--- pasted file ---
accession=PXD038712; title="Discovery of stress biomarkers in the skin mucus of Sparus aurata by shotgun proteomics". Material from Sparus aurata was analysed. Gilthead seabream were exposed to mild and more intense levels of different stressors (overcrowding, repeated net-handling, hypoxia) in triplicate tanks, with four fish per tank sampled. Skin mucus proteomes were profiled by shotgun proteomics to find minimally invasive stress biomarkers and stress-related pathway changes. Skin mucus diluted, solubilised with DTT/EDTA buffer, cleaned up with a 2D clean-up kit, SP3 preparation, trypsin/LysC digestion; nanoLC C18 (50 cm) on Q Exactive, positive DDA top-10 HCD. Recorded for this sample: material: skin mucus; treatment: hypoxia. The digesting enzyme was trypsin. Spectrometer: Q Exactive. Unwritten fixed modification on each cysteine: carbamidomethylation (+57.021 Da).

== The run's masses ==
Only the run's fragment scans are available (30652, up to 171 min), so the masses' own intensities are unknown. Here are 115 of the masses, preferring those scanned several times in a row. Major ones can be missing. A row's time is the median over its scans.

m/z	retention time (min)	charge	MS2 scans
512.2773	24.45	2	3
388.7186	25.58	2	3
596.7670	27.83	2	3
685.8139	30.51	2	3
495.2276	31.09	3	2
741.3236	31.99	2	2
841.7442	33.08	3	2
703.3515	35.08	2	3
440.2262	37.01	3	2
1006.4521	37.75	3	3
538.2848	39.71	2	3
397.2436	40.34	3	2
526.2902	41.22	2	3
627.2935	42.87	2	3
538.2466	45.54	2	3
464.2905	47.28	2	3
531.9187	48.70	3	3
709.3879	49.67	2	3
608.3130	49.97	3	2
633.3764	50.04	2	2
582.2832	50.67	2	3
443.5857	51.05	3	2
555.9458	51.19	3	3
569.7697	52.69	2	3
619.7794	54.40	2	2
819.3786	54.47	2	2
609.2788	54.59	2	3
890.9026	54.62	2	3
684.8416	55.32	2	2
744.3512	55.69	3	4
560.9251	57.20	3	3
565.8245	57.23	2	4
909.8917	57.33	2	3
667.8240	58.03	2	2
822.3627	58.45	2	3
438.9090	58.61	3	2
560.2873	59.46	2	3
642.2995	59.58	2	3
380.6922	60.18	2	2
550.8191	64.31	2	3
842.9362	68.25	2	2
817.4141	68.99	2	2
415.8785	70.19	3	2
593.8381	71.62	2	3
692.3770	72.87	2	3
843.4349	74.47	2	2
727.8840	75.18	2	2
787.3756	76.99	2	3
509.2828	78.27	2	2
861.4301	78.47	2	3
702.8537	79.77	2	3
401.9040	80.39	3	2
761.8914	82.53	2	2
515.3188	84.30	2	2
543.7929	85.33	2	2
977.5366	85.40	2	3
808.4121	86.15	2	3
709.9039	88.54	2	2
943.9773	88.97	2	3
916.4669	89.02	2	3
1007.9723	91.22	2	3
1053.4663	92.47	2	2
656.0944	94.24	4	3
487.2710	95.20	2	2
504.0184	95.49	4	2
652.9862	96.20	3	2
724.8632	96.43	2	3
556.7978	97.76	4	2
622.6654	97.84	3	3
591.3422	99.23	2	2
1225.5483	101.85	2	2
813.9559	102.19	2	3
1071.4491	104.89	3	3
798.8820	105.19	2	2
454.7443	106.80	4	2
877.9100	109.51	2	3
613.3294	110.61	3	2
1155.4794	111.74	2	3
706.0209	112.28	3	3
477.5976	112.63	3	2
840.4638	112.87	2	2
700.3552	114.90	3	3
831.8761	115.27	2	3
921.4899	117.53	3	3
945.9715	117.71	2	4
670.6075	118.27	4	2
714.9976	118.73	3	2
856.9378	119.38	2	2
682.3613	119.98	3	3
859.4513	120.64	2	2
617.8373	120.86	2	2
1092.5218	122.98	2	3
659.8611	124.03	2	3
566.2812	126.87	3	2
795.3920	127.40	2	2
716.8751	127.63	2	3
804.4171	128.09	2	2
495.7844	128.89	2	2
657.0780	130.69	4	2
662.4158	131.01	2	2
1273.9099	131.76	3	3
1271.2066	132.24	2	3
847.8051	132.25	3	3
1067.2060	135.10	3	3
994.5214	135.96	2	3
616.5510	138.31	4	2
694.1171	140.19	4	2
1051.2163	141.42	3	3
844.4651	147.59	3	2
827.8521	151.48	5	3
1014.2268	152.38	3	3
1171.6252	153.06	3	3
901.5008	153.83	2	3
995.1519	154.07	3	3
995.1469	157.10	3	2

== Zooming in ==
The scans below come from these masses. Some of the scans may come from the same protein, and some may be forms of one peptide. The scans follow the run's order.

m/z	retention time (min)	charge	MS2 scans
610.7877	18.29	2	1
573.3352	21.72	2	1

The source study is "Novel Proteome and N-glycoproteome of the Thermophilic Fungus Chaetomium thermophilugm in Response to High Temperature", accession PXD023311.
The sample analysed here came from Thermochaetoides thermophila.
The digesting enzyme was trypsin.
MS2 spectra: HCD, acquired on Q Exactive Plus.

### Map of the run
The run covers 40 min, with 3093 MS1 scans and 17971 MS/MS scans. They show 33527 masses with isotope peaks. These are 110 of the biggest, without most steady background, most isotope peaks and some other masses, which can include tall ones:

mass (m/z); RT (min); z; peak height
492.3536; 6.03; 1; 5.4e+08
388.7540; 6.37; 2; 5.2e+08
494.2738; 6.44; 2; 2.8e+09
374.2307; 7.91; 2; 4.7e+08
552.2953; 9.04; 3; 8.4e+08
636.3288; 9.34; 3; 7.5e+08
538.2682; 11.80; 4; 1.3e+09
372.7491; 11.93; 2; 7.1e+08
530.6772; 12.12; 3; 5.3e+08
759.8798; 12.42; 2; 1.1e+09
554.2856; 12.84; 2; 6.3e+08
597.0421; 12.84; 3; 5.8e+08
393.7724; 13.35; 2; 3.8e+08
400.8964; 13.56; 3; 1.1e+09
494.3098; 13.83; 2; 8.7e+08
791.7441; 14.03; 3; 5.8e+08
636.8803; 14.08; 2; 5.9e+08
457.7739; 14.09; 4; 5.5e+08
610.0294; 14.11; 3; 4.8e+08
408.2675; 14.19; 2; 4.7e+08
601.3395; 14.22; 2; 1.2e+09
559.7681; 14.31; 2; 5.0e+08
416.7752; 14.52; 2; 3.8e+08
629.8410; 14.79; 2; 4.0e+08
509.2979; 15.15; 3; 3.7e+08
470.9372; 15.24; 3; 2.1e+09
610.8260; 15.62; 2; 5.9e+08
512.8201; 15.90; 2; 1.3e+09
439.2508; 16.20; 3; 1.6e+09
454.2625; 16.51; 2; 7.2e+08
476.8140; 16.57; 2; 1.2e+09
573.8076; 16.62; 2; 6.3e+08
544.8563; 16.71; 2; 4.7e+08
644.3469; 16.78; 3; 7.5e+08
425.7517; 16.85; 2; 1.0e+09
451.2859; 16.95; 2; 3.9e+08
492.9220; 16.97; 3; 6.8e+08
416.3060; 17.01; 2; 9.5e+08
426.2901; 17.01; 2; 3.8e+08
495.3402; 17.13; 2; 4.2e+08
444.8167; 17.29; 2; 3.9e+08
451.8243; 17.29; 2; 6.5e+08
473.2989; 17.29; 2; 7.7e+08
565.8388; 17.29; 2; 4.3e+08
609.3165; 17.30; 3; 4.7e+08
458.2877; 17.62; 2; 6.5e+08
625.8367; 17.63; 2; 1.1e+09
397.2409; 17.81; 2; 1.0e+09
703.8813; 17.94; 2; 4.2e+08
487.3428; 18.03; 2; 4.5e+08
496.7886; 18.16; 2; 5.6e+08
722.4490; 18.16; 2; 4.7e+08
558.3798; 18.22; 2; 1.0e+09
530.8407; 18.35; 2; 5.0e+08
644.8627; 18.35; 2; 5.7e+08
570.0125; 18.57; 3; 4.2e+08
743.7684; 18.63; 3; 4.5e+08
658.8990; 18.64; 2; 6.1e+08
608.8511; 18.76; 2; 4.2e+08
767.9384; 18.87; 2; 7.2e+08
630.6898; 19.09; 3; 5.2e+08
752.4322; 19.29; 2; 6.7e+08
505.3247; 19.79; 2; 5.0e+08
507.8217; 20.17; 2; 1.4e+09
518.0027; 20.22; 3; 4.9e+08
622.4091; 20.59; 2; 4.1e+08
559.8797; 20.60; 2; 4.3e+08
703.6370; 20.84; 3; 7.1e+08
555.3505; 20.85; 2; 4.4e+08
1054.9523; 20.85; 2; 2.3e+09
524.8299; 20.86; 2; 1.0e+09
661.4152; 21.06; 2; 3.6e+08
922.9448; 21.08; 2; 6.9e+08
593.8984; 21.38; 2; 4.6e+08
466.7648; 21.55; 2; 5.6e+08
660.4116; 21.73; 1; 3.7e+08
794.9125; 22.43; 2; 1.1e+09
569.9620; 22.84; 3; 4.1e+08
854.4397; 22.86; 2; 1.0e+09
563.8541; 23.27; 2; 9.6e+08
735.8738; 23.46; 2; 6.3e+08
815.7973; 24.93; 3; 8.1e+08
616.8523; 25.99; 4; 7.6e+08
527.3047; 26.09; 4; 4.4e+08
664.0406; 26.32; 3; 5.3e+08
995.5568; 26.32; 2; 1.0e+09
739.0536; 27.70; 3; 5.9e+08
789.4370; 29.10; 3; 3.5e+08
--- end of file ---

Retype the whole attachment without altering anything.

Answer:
accession=PXD038712; title="Discovery of stress biomarkers in the skin mucus of Sparus aurata by shotgun proteomics". Material from Sparus aurata was analysed. Gilthead seabream were exposed to mild and more intense levels of different stressors (overcrowding, repeated net-handling, hypoxia) in triplicate tanks, with four fish per tank sampled. Skin mucus proteomes were profiled by shotgun proteomics to find minimally invasive stress biomarkers and stress-related pathway changes. Skin mucus diluted, solubilised with DTT/EDTA buffer, cleaned up with a 2D clean-up kit, SP3 preparation, trypsin/LysC digestion; nanoLC C18 (50 cm) on Q Exactive, positive DDA top-10 HCD. Recorded for this sample: material: skin mucus; treatment: hypoxia. The digesting enzyme was trypsin. Spectrometer: Q Exactive. Unwritten fixed modification on each cysteine: carbamidomethylation (+57.021 Da).

== The run's masses ==
Only the run's fragment scans are available (30652, up to 171 min), so the masses' own intensities are unknown. Here are 115 of the masses, preferring those scanned several times in a row. Major ones can be missing. A row's time is the median over its scans.

m/z	retention time (min)	charge	MS2 scans
512.2773	24.45	2	3
388.7186	25.58	2	3
596.7670	27.83	2	3
685.8139	30.51	2	3
495.2276	31.09	3	2
741.3236	31.99	2	2
841.7442	33.08	3	2
703.3515	35.08	2	3
440.2262	37.01	3	2
1006.4521	37.75	3	3
538.2848	39.71	2	3
397.2436	40.34	3	2
526.2902	41.22	2	3
627.2935	42.87	2	3
538.2466	45.54	2	3
464.2905	47.28	2	3
531.9187	48.70	3	3
709.3879	49.67	2	3
608.3130	49.97	3	2
633.3764	50.04	2	2
582.2832	50.67	2	3
443.5857	51.05	3	2
555.9458	51.19	3	3
569.7697	52.69	2	3
619.7794	54.40	2	2
819.3786	54.47	2	2
609.2788	54.59	2	3
890.9026	54.62	2	3
684.8416	55.32	2	2
744.3512	55.69	3	4
560.9251	57.20	3	3
565.8245	57.23	2	4
909.8917	57.33	2	3
667.8240	58.03	2	2
822.3627	58.45	2	3
438.9090	58.61	3	2
560.2873	59.46	2	3
642.2995	59.58	2	3
380.6922	60.18	2	2
550.8191	64.31	2	3
842.9362	68.25	2	2
817.4141	68.99	2	2
415.8785	70.19	3	2
593.8381	71.62	2	3
692.3770	72.87	2	3
843.4349	74.47	2	2
727.8840	75.18	2	2
787.3756	76.99	2	3
509.2828	78.27	2	2
861.4301	78.47	2	3
702.8537	79.77	2	3
401.9040	80.39	3	2
761.8914	82.53	2	2
515.3188	84.30	2	2
543.7929	85.33	2	2
977.5366	85.40	2	3
808.4121	86.15	2	3
709.9039	88.54	2	2
943.9773	88.97	2	3
916.4669	89.02	2	3
1007.9723	91.22	2	3
1053.4663	92.47	2	2
656.0944	94.24	4	3
487.2710	95.20	2	2
504.0184	95.49	4	2
652.9862	96.20	3	2
724.8632	96.43	2	3
556.7978	97.76	4	2
622.6654	97.84	3	3
591.3422	99.23	2	2
1225.5483	101.85	2	2
813.9559	102.19	2	3
1071.4491	104.89	3	3
798.8820	105.19	2	2
454.7443	106.80	4	2
877.9100	109.51	2	3
613.3294	110.61	3	2
1155.4794	111.74	2	3
706.0209	112.28	3	3
477.5976	112.63	3	2
840.4638	112.87	2	2
700.3552	114.90	3	3
831.8761	115.27	2	3
921.4899	117.53	3	3
945.9715	117.71	2	4
670.6075	118.27	4	2
714.9976	118.73	3	2
856.9378	119.38	2	2
682.3613	119.98	3	3
859.4513	120.64	2	2
617.8373	120.86	2	2
1092.5218	122.98	2	3
659.8611	124.03	2	3
566.2812	126.87	3	2
795.3920	127.40	2	2
716.8751	127.63	2	3
804.4171	128.09	2	2
495.7844	128.89	2	2
657.0780	130.69	4	2
662.4158	131.01	2	2
1273.9099	131.76	3	3
1271.2066	132.24	2	3
847.8051	132.25	3	3
1067.2060	135.10	3	3
994.5214	135.96	2	3
616.5510	138.31	4	2
694.1171	140.19	4	2
1051.2163	141.42	3	3
844.4651	147.59	3	2
827.8521	151.48	5	3
1014.2268	152.38	3	3
1171.6252	153.06	3	3
901.5008	153.83	2	3
995.1519	154.07	3	3
995.1469	157.10	3	2

== Zooming in ==
The scans below come from these masses. Some of the scans may come from the same protein, and some may be forms of one peptide. The scans follow the run's order.

m/z	retention time (min)	charge	MS2 scans
610.7877	18.29	2	1
573.3352	21.72	2	1

The source study is "Novel Proteome and N-glycoproteome of the Thermophilic Fungus Chaetomium thermophilugm in Response to High Temperature", accession PXD023311.
The sample analysed here came from Thermochaetoides thermophila.
The digesting enzyme was trypsin.
MS2 spectra: HCD, acquired on Q Exactive Plus.

### Map of the run
The run covers 40 min, with 3093 MS1 scans and 17971 MS/MS scans. They show 33527 masses with isotope peaks. These are 110 of the biggest, without most steady background, most isotope peaks and some other masses, which can include tall ones:

mass (m/z); RT (min); z; peak height
492.3536; 6.03; 1; 5.4e+08
388.7540; 6.37; 2; 5.2e+08
494.2738; 6.44; 2; 2.8e+09
374.2307; 7.91; 2; 4.7e+08
552.2953; 9.04; 3; 8.4e+08
636.3288; 9.34; 3; 7.5e+08
538.2682; 11.80; 4; 1.3e+09
372.7491; 11.93; 2; 7.1e+08
530.6772; 12.12; 3; 5.3e+08
759.8798; 12.42; 2; 1.1e+09
554.2856; 12.84; 2; 6.3e+08
597.0421; 12.84; 3; 5.8e+08
393.7724; 13.35; 2; 3.8e+08
400.8964; 13.56; 3; 1.1e+09
494.3098; 13.83; 2; 8.7e+08
791.7441; 14.03; 3; 5.8e+08
636.8803; 14.08; 2; 5.9e+08
457.7739; 14.09; 4; 5.5e+08
610.0294; 14.11; 3; 4.8e+08
408.2675; 14.19; 2; 4.7e+08
601.3395; 14.22; 2; 1.2e+09
559.7681; 14.31; 2; 5.0e+08
416.7752; 14.52; 2; 3.8e+08
629.8410; 14.79; 2; 4.0e+08
509.2979; 15.15; 3; 3.7e+08
470.9372; 15.24; 3; 2.1e+09
610.8260; 15.62; 2; 5.9e+08
512.8201; 15.90; 2; 1.3e+09
439.2508; 16.20; 3; 1.6e+09
454.2625; 16.51; 2; 7.2e+08
476.8140; 16.57; 2; 1.2e+09
573.8076; 16.62; 2; 6.3e+08
544.8563; 16.71; 2; 4.7e+08
644.3469; 16.78; 3; 7.5e+08
425.7517; 16.85; 2; 1.0e+09
451.2859; 16.95; 2; 3.9e+08
492.9220; 16.97; 3; 6.8e+08
416.3060; 17.01; 2; 9.5e+08
426.2901; 17.01; 2; 3.8e+08
495.3402; 17.13; 2; 4.2e+08
444.8167; 17.29; 2; 3.9e+08
451.8243; 17.29; 2; 6.5e+08
473.2989; 17.29; 2; 7.7e+08
565.8388; 17.29; 2; 4.3e+08
609.3165; 17.30; 3; 4.7e+08
458.2877; 17.62; 2; 6.5e+08
625.8367; 17.63; 2; 1.1e+09
397.2409; 17.81; 2; 1.0e+09
703.8813; 17.94; 2; 4.2e+08
487.3428; 18.03; 2; 4.5e+08
496.7886; 18.16; 2; 5.6e+08
722.4490; 18.16; 2; 4.7e+08
558.3798; 18.22; 2; 1.0e+09
530.8407; 18.35; 2; 5.0e+08
644.8627; 18.35; 2; 5.7e+08
570.0125; 18.57; 3; 4.2e+08
743.7684; 18.63; 3; 4.5e+08
658.8990; 18.64; 2; 6.1e+08
608.8511; 18.76; 2; 4.2e+08
767.9384; 18.87; 2; 7.2e+08
630.6898; 19.09; 3; 5.2e+08
752.4322; 19.29; 2; 6.7e+08
505.3247; 19.79; 2; 5.0e+08
507.8217; 20.17; 2; 1.4e+09
518.0027; 20.22; 3; 4.9e+08
622.4091; 20.59; 2; 4.1e+08
559.8797; 20.60; 2; 4.3e+08
703.6370; 20.84; 3; 7.1e+08
555.3505; 20.85; 2; 4.4e+08
1054.9523; 20.85; 2; 2.3e+09
524.8299; 20.86; 2; 1.0e+09
661.4152; 21.06; 2; 3.6e+08
922.9448; 21.08; 2; 6.9e+08
593.8984; 21.38; 2; 4.6e+08
466.7648; 21.55; 2; 5.6e+08
660.4116; 21.73; 1; 3.7e+08
794.9125; 22.43; 2; 1.1e+09
569.9620; 22.84; 3; 4.1e+08
854.4397; 22.86; 2; 1.0e+09
563.8541; 23.27; 2; 9.6e+08
735.8738; 23.46; 2; 6.3e+08
815.7973; 24.93; 3; 8.1e+08
616.8523; 25.99; 4; 7.6e+08
527.3047; 26.09; 4; 4.4e+08
664.0406; 26.32; 3; 5.3e+08
995.5568; 26.32; 2; 1.0e+09
739.0536; 27.70; 3; 5.9e+08
789.4370; 29.10; 3; 3.5e+08